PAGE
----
Creating self signed certificates for IIS
If you are wanting to secure web data transmission for your own personal use, then self signed certificates are the way to go. Unlike the certificates offered to businesses by 3rd party providers such as Verisign that can cost up to $1500 a year, self signed certificates have zero financial cost using free tools. This making them good candidates for securing your personal webmail system, or the login page for your CMS. In this guide we'll discuss three methods you can use to create your own self signed certificates for use with IIS 6 & IIS 7.
The myth about self signed certificates
I've read some blogs around the net suggesting that self signed certificates are the undoing of web based security. Why they do make some good arguments I feel they are clouding the waters somewhat with these claims as there are two very separate issues when it comes to SSL certificates. Trust and security. These are not interchangeable, no matter what anybody tells you.
The certificate itself is what performs the data encryption and provides the security. Self signed certificates can be every bit as secure as the certificates provided by 3rd parties. The trust portion comes before the certificate is used, and is what the 3rd party provider is responsible for. This basically entails the 3rd party confirming that you are who you claim to be, sort of like an independent umpire.
The criticism of self signed certificates (and rightly so) is when online businesses use them instead of getting a 3rd party certificate. Dealing with a business who secure their data using a self signed certificate is the equivalent of buying goods off somebody in an alley out of the back of a truck. There is no way the user can verify they are who they say they are, and without the backing of a reputable 3rd party certificate authority the risk of being ripped off greatly increases.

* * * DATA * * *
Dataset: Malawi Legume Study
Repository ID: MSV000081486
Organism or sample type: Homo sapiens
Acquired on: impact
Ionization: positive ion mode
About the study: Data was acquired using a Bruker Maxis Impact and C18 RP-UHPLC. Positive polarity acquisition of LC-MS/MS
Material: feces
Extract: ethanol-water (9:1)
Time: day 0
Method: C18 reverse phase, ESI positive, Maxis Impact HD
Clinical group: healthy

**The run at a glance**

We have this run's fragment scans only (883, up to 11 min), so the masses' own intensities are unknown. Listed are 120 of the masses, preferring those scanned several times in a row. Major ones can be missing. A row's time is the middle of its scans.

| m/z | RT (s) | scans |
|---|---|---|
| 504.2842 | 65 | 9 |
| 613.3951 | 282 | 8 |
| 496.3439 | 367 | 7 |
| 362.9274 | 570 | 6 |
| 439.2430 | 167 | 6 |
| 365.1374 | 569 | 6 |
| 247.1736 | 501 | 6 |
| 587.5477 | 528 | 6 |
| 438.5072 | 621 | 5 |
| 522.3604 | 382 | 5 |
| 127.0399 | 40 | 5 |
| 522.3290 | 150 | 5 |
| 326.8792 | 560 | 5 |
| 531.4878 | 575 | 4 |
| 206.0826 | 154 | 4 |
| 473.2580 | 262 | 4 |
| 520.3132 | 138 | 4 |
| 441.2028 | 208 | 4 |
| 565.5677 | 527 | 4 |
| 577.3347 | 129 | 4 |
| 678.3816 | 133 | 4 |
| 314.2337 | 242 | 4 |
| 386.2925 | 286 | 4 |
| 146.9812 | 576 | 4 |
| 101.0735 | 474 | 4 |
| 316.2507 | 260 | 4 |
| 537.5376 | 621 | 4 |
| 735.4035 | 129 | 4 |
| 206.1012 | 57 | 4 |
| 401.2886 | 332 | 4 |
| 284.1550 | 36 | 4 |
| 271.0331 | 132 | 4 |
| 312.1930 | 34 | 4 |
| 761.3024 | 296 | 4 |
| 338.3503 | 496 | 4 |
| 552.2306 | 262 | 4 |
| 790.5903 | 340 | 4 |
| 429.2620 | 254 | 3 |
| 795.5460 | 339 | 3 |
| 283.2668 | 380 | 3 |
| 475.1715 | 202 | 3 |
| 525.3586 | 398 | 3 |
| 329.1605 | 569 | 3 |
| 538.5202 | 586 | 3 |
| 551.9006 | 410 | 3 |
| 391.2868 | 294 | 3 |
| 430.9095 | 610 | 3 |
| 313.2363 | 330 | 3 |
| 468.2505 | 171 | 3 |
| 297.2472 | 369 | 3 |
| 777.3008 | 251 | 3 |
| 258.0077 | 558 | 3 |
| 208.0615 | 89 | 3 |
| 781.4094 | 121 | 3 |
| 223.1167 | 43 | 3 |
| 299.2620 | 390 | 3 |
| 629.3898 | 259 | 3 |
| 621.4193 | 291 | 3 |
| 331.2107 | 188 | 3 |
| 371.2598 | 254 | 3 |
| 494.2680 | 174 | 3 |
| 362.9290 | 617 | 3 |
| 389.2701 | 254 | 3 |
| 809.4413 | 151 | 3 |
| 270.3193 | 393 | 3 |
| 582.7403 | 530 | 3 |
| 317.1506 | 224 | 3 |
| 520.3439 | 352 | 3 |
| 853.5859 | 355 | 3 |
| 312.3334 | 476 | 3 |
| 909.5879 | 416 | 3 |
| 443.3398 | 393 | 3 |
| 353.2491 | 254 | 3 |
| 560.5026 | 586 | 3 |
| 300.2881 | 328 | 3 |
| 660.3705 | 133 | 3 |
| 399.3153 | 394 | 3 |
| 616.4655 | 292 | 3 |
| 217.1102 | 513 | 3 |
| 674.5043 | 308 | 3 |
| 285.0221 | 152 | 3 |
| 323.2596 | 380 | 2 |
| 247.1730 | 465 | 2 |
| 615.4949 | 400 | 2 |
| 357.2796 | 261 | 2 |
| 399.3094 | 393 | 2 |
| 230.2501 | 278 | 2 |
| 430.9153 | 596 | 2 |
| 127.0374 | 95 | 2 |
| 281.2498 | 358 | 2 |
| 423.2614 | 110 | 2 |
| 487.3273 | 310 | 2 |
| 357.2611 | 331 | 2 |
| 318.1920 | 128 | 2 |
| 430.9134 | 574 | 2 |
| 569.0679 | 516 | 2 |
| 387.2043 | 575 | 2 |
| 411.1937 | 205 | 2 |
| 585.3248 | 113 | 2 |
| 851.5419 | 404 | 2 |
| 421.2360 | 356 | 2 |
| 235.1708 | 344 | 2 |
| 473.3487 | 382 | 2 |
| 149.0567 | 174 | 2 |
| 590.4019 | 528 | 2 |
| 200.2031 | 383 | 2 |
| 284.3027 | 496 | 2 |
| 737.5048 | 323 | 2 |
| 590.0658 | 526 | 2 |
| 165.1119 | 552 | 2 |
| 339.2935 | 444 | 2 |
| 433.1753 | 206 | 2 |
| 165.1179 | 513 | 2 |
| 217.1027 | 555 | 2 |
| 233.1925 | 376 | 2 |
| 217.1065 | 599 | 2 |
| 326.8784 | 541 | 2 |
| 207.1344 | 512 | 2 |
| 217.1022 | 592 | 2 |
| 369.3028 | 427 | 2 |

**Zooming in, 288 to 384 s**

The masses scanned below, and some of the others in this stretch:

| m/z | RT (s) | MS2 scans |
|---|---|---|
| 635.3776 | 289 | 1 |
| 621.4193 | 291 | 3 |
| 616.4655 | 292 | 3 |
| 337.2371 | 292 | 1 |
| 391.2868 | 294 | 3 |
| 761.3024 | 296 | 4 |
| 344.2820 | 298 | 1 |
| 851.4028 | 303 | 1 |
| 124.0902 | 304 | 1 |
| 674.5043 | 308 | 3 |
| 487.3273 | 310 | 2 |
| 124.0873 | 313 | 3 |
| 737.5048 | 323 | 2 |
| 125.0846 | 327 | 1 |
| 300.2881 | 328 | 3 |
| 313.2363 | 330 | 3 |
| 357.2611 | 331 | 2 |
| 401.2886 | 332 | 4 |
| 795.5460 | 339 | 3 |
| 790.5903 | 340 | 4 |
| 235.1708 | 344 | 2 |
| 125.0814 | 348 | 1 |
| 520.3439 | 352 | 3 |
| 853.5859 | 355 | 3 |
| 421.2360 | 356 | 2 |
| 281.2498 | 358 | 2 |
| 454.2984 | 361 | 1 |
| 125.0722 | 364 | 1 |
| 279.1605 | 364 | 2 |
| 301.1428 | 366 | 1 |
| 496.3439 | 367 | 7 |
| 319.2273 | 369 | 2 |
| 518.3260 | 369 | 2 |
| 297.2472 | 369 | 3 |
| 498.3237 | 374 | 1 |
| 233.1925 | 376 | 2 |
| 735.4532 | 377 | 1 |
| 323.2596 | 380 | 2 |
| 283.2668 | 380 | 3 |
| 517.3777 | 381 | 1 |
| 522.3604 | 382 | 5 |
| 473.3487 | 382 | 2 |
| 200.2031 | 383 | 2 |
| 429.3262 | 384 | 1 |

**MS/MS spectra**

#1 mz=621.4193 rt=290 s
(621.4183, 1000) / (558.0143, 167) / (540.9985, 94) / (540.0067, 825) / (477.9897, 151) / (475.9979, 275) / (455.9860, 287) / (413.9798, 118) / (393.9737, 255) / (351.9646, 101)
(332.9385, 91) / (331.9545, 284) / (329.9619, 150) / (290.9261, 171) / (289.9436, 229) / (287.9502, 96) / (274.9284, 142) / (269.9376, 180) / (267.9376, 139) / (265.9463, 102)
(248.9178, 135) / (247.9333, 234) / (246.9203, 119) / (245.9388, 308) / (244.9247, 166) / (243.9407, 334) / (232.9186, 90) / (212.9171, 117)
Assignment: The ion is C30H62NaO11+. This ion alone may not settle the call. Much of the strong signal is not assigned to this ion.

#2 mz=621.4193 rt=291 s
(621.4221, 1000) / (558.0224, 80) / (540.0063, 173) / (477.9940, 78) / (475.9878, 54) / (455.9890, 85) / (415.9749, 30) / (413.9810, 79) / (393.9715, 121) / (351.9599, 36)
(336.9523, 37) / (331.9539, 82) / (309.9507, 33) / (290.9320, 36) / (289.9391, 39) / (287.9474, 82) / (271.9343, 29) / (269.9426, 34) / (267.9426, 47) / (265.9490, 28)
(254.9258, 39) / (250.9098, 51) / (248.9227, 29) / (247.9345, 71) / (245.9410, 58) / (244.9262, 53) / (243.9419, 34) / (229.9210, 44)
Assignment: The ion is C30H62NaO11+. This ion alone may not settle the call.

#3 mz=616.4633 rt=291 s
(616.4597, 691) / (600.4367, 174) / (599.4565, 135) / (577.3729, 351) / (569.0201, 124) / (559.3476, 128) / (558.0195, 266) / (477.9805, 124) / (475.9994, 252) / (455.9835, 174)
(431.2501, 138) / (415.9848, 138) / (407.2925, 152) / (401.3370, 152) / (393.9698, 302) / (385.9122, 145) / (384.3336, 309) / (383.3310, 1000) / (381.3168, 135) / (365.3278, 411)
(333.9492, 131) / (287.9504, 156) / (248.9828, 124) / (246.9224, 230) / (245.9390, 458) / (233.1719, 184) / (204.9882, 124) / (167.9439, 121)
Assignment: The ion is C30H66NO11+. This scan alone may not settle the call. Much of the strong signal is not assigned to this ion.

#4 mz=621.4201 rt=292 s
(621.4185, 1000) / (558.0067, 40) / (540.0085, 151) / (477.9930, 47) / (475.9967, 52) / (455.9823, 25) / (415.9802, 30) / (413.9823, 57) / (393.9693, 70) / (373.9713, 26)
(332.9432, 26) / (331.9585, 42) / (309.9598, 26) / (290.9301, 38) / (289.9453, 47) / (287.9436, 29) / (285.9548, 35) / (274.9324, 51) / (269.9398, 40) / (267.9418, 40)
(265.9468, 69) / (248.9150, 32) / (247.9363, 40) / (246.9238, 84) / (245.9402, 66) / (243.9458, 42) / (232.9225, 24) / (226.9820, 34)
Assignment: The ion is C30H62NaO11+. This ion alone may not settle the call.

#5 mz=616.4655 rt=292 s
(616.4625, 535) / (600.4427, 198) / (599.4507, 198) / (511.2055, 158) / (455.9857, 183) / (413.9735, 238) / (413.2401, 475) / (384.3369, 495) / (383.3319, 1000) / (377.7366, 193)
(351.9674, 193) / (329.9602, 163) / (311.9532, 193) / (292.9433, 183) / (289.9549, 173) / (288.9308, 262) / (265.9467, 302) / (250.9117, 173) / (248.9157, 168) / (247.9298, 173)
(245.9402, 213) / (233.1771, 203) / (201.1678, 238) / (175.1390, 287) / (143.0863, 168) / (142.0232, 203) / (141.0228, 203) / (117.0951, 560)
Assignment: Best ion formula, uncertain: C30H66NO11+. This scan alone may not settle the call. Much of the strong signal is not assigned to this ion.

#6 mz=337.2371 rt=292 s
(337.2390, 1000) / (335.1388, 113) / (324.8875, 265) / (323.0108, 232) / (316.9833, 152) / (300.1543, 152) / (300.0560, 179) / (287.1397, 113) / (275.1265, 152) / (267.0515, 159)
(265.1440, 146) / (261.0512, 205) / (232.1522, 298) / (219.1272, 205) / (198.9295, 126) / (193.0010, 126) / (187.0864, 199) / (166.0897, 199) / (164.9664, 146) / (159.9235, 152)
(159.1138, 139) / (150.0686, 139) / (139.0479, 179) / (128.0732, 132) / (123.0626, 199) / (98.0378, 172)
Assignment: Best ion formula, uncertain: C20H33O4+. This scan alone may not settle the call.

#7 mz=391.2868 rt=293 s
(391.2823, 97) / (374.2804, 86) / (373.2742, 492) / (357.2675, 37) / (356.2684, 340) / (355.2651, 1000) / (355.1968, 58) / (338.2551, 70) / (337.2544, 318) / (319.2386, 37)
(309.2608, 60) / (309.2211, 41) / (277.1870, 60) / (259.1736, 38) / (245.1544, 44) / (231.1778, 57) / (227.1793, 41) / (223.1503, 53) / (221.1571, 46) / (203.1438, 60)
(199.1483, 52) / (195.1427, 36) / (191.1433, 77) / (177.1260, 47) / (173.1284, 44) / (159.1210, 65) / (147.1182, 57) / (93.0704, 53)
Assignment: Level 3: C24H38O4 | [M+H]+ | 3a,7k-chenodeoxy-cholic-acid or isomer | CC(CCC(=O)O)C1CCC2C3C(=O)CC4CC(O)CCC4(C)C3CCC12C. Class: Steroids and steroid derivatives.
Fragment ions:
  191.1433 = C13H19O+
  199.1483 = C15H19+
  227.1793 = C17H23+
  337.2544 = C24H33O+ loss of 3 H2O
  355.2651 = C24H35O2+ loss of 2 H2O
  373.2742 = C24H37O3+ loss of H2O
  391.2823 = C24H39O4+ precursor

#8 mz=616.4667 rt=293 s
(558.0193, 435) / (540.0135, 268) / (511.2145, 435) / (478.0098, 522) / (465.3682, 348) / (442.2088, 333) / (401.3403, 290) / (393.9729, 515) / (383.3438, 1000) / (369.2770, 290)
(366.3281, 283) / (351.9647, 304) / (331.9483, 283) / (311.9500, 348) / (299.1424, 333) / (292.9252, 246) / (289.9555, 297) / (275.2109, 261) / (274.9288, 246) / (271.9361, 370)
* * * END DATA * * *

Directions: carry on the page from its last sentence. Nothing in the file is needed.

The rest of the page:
IIS and Certificate management
In IIS 6 you could generate certificate requests, however you still needed a certificate authority to process them. This was often done using the Certificate Authority service in 2003 configured as a stand alone root Certificate Authority so you didn't have to install Active Directory. IIS 7 no longer allows you to install a Certificate Authority without installing Active Directory, however it has made a bit of a leap when it comes to certificate management as on top of being able to create certificate requests it also now facilitates the creation of self signed certificates with a few clicks of a button from right inside the GUI.
Unfortunately I feel this implementation is probably a little short of the mark as the only certificate value the wizard allows you to set is the friendly name. At a minimum it would have been good to be able to set the common name value as this is what matches the domain of your website, and a mismatch here will cause your web browser to give you warning messages about the certificate in use being for a different website which is probably a bigger issue than the certificate not coming from a trusted authority.
Creating your self signed certificates
In this guide we'll be using SelfSSL and SSLDiag which are both command line based tools from Microsoft. Please note you will need to install IIS 6 metabase compatibility on IIS 7 for these tools to work.